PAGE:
As a small business owner, you want to get the most out of your email marketing efforts. In our previous two blogs in the Newsletter 101 series, we looked at how to get started with email newsletters, what should go in them and some of the reasons why your newsletters might not be getting read by your audience.
In this blog, I want to go through the technical side of things by taking a quick look at the key features and considerations you should look for when selecting an email marketing tool, and some of the popular software choices available at the moment.
What is email marketing software?
An app that allows you to create and manage mailing subscriber lists, create and send email newsletters and view the analytics of how well your emails have performed. Commonly used marketing software for small business owners include MailerLite and MailChimp. You might also hear it called an email marketing platform.
Using email marketing apps like this make it easier for you to manage your email marketing campaigns, help you to keep on the right side of GDPR and give you that much-needed performance information that you can use to improve your email marketing strategies for better results.
What do you need from your email newsletter software?
The point of using an app for your email newsletters is to save you time and energy when marketing out to your subscribers. So, the email marketing software you choose to use should be able to:
- create and manage email lists of subscribers
- design attractive emails or choose from email marketing templates
- mass mail to your list of subscribers at the time of your choosing
- provide analytics on opening, reading and clickthrough rates
Some email software will have more powerful features than this, such as A/B testing so you can test two different subject lines or designs to see which performs better, WordPress plugins to make sign-ups easier and other integrations with software you might use. These are ‘nice to have’ rather than essential email marketing features, so you need to decide whether they are worth paying the extra for if they are not freely available on your preferred email marketing platform.
MailChimp or MailerLite – which one is better for my small business?
That’s a question I’m often asked and I often find that there’s a 50/50 divide of popularity between the two. They are both very similar in what they have to offer and how they work but there are some subtle differences that might make one look more attractive to you than the other.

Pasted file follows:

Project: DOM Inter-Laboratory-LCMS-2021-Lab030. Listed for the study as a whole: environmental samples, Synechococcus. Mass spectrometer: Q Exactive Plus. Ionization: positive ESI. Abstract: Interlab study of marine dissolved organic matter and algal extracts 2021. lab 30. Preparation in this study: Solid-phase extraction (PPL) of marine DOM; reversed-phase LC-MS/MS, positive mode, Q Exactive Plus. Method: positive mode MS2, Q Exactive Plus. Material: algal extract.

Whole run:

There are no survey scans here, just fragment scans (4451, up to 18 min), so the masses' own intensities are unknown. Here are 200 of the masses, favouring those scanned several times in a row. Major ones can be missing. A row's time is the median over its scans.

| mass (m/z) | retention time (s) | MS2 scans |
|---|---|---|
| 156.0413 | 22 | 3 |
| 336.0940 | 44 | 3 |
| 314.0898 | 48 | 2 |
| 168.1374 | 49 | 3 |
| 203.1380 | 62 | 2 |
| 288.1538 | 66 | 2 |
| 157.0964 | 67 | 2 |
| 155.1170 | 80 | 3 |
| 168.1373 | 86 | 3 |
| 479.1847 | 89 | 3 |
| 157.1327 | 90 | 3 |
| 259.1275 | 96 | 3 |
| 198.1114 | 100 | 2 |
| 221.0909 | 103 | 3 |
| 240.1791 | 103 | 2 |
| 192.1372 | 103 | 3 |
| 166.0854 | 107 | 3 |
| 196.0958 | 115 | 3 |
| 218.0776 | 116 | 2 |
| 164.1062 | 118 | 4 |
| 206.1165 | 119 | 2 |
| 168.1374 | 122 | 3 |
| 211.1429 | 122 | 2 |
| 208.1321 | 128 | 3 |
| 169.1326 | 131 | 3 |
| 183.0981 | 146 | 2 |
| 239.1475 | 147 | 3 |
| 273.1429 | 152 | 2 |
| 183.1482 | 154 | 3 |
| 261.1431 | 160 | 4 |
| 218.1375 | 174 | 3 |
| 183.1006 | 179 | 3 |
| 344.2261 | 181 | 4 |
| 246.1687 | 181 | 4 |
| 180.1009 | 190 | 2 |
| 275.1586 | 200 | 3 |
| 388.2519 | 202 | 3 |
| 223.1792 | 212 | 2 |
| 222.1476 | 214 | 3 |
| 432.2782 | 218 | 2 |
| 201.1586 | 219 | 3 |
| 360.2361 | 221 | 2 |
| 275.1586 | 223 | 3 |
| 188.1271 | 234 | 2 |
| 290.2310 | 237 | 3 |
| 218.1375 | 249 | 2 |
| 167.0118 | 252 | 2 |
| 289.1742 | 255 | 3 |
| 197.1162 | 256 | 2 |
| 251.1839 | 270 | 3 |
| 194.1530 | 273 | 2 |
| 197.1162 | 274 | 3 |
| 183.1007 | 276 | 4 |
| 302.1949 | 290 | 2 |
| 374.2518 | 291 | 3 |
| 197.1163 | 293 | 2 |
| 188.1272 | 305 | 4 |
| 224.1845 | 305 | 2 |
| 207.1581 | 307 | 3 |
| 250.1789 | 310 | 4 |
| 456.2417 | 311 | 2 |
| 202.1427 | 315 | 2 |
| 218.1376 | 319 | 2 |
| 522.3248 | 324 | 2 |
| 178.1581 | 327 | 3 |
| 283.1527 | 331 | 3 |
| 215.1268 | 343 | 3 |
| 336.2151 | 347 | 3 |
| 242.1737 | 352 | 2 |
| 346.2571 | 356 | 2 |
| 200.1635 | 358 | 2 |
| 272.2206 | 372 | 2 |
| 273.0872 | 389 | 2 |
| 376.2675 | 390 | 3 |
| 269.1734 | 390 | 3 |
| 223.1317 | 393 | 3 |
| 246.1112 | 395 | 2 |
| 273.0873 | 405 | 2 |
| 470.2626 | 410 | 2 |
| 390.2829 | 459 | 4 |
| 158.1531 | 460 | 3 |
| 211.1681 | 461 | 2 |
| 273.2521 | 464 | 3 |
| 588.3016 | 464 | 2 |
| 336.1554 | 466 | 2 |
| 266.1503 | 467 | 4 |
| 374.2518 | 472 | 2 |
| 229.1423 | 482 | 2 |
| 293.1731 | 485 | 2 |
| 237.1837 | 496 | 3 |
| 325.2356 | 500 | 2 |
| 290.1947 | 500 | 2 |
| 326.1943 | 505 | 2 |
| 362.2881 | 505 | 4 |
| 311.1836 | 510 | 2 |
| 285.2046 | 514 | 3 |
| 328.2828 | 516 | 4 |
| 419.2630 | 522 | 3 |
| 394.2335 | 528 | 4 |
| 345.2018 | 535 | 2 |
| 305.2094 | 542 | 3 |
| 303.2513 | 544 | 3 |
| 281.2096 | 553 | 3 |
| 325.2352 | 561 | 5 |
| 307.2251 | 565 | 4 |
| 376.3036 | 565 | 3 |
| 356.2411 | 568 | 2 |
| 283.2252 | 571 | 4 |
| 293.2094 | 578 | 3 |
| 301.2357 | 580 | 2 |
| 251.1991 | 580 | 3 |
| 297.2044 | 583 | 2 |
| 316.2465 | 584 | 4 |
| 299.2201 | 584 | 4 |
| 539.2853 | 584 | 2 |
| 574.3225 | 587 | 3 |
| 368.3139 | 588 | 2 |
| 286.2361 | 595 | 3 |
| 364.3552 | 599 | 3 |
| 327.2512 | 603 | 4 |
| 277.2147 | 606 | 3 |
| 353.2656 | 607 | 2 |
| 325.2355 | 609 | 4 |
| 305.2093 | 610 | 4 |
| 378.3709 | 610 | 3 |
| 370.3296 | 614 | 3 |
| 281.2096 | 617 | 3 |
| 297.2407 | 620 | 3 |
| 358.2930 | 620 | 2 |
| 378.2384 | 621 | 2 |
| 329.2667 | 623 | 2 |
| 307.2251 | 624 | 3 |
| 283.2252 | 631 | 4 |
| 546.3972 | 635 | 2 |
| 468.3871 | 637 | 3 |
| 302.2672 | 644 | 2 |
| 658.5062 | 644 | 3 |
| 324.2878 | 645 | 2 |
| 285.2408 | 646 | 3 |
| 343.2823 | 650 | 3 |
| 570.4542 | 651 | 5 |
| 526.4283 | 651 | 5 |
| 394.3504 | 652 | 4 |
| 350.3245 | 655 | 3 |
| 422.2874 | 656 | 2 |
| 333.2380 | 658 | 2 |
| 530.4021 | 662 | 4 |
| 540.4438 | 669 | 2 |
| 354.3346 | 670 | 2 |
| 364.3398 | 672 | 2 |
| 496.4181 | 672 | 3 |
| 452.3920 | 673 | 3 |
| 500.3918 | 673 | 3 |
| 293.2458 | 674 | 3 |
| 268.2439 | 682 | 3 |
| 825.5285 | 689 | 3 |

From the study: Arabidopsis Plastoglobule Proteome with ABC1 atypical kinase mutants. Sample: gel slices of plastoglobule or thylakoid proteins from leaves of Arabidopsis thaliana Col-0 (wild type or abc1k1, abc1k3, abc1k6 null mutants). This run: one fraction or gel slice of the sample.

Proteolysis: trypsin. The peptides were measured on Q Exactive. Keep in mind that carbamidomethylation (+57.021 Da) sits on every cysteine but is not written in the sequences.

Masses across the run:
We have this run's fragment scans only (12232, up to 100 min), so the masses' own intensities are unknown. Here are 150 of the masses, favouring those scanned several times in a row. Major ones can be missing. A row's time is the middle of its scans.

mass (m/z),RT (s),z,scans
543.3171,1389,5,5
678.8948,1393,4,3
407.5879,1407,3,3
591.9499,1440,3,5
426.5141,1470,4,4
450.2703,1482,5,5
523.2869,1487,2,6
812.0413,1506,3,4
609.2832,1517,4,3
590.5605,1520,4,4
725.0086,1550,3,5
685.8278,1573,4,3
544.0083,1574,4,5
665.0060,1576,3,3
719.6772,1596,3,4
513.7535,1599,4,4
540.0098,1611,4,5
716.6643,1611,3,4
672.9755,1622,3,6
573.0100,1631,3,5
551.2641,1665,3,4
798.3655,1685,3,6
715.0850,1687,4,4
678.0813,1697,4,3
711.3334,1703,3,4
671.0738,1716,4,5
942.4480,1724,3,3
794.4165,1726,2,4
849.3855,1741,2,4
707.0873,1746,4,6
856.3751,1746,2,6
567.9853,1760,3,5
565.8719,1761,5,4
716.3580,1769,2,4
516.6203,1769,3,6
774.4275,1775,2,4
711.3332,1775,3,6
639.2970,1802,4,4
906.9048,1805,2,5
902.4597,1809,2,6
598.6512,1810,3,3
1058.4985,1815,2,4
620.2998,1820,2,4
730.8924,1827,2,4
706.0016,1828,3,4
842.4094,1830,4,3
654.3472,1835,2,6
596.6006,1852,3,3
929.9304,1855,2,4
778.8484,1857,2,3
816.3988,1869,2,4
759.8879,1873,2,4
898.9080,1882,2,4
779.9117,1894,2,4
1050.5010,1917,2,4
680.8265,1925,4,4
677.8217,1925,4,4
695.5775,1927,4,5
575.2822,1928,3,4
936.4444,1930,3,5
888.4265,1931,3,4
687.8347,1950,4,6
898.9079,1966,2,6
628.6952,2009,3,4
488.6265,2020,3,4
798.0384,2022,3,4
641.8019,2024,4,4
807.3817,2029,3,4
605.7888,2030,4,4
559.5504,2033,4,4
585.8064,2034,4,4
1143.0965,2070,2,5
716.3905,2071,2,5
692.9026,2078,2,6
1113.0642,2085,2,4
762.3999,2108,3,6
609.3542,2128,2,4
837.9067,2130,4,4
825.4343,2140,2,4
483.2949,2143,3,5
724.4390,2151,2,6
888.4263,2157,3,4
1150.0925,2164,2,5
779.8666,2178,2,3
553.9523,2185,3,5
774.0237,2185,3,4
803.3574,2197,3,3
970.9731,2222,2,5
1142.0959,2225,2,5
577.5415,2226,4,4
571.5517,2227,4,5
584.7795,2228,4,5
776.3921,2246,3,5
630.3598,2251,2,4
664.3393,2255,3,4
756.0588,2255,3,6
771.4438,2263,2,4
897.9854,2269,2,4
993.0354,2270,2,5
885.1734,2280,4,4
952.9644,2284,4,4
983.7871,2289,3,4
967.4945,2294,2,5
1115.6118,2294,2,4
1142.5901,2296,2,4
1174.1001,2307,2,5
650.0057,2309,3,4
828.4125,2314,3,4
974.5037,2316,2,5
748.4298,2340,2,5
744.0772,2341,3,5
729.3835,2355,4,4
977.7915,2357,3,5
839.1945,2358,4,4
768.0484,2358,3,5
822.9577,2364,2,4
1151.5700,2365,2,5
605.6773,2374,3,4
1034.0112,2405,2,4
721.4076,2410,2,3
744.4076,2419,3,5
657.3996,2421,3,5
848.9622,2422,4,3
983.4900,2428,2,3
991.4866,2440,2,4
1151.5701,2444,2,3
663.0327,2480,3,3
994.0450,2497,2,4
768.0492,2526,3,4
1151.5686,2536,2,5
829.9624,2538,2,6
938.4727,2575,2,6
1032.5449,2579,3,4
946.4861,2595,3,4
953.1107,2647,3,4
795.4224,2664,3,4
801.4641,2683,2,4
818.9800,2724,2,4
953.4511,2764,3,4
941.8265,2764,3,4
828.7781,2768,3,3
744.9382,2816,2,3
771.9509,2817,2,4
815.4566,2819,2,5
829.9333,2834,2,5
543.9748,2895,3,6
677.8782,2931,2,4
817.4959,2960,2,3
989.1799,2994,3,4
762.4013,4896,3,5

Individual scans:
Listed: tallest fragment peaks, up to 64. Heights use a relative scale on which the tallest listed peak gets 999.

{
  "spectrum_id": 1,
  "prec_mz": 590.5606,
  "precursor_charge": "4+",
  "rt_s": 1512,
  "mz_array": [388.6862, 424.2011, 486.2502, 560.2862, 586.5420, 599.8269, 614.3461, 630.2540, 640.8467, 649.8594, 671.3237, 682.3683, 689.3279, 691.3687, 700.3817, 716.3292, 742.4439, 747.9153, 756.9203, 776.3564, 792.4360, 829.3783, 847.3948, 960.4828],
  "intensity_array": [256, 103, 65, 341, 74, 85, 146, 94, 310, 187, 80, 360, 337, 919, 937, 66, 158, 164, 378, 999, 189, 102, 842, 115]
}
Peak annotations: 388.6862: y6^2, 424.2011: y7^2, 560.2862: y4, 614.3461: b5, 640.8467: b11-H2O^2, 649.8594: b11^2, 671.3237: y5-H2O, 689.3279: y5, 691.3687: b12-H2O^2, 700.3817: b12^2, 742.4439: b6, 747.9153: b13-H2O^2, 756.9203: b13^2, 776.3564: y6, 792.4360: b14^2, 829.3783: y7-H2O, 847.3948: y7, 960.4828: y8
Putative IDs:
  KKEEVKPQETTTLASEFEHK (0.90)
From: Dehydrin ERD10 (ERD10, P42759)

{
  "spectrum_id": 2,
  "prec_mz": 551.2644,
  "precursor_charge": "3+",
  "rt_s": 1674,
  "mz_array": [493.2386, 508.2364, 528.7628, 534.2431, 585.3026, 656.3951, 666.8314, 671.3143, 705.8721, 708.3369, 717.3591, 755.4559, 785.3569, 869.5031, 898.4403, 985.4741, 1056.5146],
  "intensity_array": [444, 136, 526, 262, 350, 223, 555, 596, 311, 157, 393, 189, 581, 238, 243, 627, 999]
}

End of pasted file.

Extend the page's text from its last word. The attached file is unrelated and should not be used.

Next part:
Mailerlite has a decent offering on its free plan which is ample for most small business users. With up to 1000 subscribers on email lists permitted and 12,000 emails per month, it’s unlikely you’re going to be exceeding those limits anytime soon. Mailerlite also has automated features like -, the ability to create landing pages and analytics reports so you can find out how well your email newsletters are really hitting the mark with your audience.
You do get full email support with MailerLite which is always useful to have if you encounter an issue and if you do want some more advanced features or have more than 1000 subscribers, the paid plans start from just $10 a month which is affordable.
MailChimp is one of the most well-known email marketing apps out there but its free plan is much more limited than with Mailerlite, with just 500 subscribers on contact lists permitted and 2500 monthly emails. Its automated features are now only available on its paid plans (they were free at one time).
There are two downsides to using MailChimp for me – you only get email support for the first 30 days after you’ve signed up, beyond this point you’ll need to ask on the forums or search Google for assistance. The other issue is that on every email you send there is a small Mailchimp Ad banner which may affect the aesthetic feel of your emails. The paid plans on Mailchimp start from $11 for more than 500 subscribers and sending 500,000 emails a month but if you want more advanced features there is a jump up to $17 a month.
Other email marketing software exists such as Sender and Zoho. Check out this article for a summary of the different apps available and their pros and cons.
Try out different email newsletter apps until you find the right fit for your business
We’re all different in our likes and dislikes when it comes to the software and the technology we use, just as some prefer macs over windows, you’ll probably find that a certain email service provider works better for you than another.
My best advice is to sign up for the free accounts, check out the key features and capabilities of them all and try sending a few emails to see how things go. Alternatively, if the idea of setting up software like this for an email campaign fills you with dread, discover how I can take care of the technical side of things for you with my newsletter creation and marketing service.